Most college students don't dream of spending their spring break hammering nails and sawing wood. But that's exactly why some students chose Southwest Georgia as their vacation destination.
"We've been working since Monday and this is what we've been able to accomplish," said Forrest Revolinski. He is one of the students sharpening his carpentry skills on this home in Woodland Oaks as part of Habitat for Humanity's Collegiate Challenge.
"It's a fundraiser nationwide where colleges actually take their spring break and find a location around the United States and support Habitat for Humanity for a full week building homes," said David Wilson of Flint River Habitat for Humanity.
"We're hoping by the end of the seventh week, the two homes will be finished and the other two will be closer â" anywhere from 50 to 60 percent completed," said Wilson.
"Without the support of the volunteers, through work, drinks, snacks, time, we could not offer the homes to people that need them," said Ginny Shemery of Flint River Habitat for Humanity.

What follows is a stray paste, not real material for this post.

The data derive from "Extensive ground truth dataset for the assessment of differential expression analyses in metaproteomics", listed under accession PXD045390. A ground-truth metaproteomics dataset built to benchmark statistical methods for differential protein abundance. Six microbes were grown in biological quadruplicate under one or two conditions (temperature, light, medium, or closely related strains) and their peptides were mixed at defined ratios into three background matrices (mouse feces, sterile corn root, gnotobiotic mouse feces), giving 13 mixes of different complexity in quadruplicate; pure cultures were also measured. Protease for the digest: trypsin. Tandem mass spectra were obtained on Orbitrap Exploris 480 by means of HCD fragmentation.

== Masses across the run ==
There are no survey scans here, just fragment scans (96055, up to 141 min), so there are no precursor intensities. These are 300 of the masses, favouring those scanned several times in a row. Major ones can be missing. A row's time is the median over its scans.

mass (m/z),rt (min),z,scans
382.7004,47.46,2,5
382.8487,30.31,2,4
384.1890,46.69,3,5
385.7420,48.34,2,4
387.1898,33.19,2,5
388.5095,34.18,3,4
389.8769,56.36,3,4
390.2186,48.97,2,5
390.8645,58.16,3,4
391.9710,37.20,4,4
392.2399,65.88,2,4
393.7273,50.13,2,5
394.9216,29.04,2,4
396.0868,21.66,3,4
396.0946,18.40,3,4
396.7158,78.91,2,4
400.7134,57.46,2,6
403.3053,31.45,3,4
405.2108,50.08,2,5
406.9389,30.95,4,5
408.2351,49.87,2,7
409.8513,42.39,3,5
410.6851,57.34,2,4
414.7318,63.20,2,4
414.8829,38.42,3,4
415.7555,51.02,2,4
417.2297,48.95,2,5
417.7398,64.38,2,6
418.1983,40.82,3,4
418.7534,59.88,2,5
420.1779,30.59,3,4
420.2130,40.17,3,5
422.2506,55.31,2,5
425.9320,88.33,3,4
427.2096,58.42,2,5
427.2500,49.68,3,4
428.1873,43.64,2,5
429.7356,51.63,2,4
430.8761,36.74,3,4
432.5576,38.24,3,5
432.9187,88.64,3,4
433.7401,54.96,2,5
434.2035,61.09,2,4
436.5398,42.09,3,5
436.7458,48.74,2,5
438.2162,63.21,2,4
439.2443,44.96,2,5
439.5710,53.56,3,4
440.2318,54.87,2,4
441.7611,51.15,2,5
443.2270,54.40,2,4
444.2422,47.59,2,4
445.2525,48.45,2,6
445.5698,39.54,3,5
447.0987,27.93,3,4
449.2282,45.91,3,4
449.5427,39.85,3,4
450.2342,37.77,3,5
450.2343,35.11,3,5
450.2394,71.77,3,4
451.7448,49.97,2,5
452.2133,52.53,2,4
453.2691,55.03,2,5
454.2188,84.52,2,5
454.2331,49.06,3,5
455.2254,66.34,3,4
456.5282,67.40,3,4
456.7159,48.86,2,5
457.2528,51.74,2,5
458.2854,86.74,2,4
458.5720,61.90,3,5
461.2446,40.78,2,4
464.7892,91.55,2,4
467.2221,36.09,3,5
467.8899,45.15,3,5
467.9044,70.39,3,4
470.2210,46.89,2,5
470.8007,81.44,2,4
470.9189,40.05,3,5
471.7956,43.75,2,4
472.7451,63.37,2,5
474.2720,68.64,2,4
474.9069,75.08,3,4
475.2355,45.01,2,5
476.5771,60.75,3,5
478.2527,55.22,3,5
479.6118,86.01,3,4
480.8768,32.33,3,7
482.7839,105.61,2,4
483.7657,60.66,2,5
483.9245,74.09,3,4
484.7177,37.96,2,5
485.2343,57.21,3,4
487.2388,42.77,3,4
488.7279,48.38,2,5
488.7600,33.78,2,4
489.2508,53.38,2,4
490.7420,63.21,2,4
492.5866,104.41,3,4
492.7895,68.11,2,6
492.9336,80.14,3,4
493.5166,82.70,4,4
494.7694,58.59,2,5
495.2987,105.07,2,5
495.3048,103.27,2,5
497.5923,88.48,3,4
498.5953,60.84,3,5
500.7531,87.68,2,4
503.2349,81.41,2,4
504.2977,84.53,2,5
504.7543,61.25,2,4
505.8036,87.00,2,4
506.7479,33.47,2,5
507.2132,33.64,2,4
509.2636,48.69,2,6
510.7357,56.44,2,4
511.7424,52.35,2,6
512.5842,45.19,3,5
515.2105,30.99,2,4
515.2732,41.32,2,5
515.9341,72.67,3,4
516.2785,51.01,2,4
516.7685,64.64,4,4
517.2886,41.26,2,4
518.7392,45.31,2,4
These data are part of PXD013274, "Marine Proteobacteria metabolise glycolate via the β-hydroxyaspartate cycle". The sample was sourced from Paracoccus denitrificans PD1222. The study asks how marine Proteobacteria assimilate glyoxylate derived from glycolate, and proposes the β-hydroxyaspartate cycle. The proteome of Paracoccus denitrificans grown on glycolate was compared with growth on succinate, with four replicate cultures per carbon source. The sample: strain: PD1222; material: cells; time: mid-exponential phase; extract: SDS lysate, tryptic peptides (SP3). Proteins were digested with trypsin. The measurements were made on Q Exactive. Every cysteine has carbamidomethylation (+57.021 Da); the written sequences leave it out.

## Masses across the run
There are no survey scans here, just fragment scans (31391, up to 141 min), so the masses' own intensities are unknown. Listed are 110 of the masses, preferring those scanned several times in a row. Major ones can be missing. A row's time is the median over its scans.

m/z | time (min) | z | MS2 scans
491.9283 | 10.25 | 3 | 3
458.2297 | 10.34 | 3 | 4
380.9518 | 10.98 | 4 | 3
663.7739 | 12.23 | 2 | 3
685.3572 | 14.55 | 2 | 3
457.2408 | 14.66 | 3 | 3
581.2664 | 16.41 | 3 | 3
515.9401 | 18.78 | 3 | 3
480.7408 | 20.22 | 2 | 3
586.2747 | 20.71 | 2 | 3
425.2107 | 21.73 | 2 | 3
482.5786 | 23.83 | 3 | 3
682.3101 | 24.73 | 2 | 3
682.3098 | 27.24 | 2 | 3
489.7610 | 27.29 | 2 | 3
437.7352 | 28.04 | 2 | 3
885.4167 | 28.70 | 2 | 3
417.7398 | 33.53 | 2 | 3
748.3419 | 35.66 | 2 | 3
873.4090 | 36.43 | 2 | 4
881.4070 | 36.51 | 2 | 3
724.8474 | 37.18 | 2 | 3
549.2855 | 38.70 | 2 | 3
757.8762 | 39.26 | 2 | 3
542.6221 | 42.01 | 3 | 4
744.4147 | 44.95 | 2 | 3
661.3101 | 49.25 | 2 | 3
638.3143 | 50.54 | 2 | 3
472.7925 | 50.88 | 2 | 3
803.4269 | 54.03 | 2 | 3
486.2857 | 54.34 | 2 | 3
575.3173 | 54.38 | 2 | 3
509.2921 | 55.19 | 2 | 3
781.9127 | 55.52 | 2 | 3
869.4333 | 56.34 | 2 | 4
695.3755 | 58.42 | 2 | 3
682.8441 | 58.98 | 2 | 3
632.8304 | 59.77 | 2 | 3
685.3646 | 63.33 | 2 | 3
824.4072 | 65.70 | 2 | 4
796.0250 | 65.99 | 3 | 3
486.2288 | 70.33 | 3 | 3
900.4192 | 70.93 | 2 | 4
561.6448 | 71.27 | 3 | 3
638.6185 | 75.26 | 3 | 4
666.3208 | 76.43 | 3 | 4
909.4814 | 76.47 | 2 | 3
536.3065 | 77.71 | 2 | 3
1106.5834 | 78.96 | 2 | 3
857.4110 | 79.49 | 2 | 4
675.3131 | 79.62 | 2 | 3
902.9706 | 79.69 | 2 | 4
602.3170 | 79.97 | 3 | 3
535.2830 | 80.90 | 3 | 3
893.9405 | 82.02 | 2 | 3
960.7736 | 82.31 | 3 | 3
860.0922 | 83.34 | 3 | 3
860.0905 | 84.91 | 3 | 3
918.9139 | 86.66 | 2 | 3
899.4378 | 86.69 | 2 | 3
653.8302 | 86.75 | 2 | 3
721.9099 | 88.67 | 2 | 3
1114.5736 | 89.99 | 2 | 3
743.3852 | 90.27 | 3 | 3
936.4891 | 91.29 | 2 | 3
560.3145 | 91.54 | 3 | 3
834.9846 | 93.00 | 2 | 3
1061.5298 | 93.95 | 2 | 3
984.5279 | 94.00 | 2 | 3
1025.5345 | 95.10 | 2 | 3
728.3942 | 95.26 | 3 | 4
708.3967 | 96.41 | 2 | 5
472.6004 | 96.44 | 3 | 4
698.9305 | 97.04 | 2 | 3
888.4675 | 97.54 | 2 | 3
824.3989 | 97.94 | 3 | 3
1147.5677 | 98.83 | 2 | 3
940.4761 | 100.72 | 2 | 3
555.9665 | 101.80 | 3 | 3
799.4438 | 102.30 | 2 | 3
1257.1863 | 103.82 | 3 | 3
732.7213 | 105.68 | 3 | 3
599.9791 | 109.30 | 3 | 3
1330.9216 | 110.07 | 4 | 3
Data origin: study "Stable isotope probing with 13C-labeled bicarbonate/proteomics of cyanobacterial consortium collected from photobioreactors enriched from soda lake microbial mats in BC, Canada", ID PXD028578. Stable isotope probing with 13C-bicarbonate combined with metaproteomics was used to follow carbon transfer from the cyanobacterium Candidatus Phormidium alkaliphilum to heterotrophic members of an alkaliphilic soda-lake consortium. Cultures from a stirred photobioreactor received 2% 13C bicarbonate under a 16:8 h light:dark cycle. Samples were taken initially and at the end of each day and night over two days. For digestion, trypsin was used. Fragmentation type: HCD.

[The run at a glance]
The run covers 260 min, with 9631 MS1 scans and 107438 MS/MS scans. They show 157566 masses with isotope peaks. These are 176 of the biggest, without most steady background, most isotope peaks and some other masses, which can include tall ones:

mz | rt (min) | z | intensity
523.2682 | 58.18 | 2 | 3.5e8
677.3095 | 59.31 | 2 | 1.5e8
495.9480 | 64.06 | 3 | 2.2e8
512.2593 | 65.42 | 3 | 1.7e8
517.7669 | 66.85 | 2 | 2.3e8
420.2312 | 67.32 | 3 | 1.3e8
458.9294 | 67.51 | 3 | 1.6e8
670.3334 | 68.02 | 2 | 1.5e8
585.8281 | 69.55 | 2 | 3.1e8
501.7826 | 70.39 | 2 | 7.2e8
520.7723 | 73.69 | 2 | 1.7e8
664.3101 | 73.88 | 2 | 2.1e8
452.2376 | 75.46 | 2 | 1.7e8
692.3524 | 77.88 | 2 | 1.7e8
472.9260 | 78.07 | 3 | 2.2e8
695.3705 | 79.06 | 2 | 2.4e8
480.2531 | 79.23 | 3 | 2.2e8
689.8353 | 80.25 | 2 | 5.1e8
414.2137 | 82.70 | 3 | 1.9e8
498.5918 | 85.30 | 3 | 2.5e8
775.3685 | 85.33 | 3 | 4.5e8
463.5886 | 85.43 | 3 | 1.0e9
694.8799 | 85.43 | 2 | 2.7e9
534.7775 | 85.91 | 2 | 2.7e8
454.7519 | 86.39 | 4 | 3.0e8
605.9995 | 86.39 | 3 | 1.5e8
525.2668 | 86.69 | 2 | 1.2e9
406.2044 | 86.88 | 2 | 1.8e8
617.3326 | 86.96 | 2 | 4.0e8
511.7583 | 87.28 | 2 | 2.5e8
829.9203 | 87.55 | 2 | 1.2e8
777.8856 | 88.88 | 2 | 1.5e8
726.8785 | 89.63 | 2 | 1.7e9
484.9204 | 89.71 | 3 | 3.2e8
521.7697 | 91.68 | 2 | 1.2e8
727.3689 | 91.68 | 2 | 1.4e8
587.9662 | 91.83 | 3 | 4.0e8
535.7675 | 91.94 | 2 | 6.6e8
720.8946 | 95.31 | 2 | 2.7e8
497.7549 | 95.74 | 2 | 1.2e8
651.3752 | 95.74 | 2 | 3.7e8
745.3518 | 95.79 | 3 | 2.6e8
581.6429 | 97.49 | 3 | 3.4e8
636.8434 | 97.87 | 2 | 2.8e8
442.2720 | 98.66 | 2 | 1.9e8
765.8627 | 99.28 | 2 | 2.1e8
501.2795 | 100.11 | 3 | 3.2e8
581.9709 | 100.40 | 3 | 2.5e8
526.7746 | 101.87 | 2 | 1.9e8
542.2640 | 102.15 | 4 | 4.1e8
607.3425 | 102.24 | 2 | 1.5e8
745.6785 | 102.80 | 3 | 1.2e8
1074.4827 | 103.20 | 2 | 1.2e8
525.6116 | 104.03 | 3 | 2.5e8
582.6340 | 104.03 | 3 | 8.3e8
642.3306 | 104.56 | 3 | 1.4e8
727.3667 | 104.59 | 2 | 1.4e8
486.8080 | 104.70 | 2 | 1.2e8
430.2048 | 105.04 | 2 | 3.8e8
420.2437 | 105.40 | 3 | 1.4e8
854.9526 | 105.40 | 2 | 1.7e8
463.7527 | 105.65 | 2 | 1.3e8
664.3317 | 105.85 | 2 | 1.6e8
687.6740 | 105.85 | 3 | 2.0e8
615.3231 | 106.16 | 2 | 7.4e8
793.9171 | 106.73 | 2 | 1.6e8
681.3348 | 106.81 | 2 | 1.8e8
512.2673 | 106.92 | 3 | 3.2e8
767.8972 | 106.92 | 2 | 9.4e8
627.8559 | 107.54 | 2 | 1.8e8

The students could have spent their spring breaks somewhere like Cancun or Fort Lauderdale. But they say the chance to devote an entire week helping needy families was too rewarding to pass up.
"You often don't get a chance to build four or five days at a time," said Revolinski. "Usually, it's just one day on a weekend and so it's great to see this much progress in this little time."
"It shows the support of our young leaders today that they're willing to give of themselves to help a whole," added Shemery.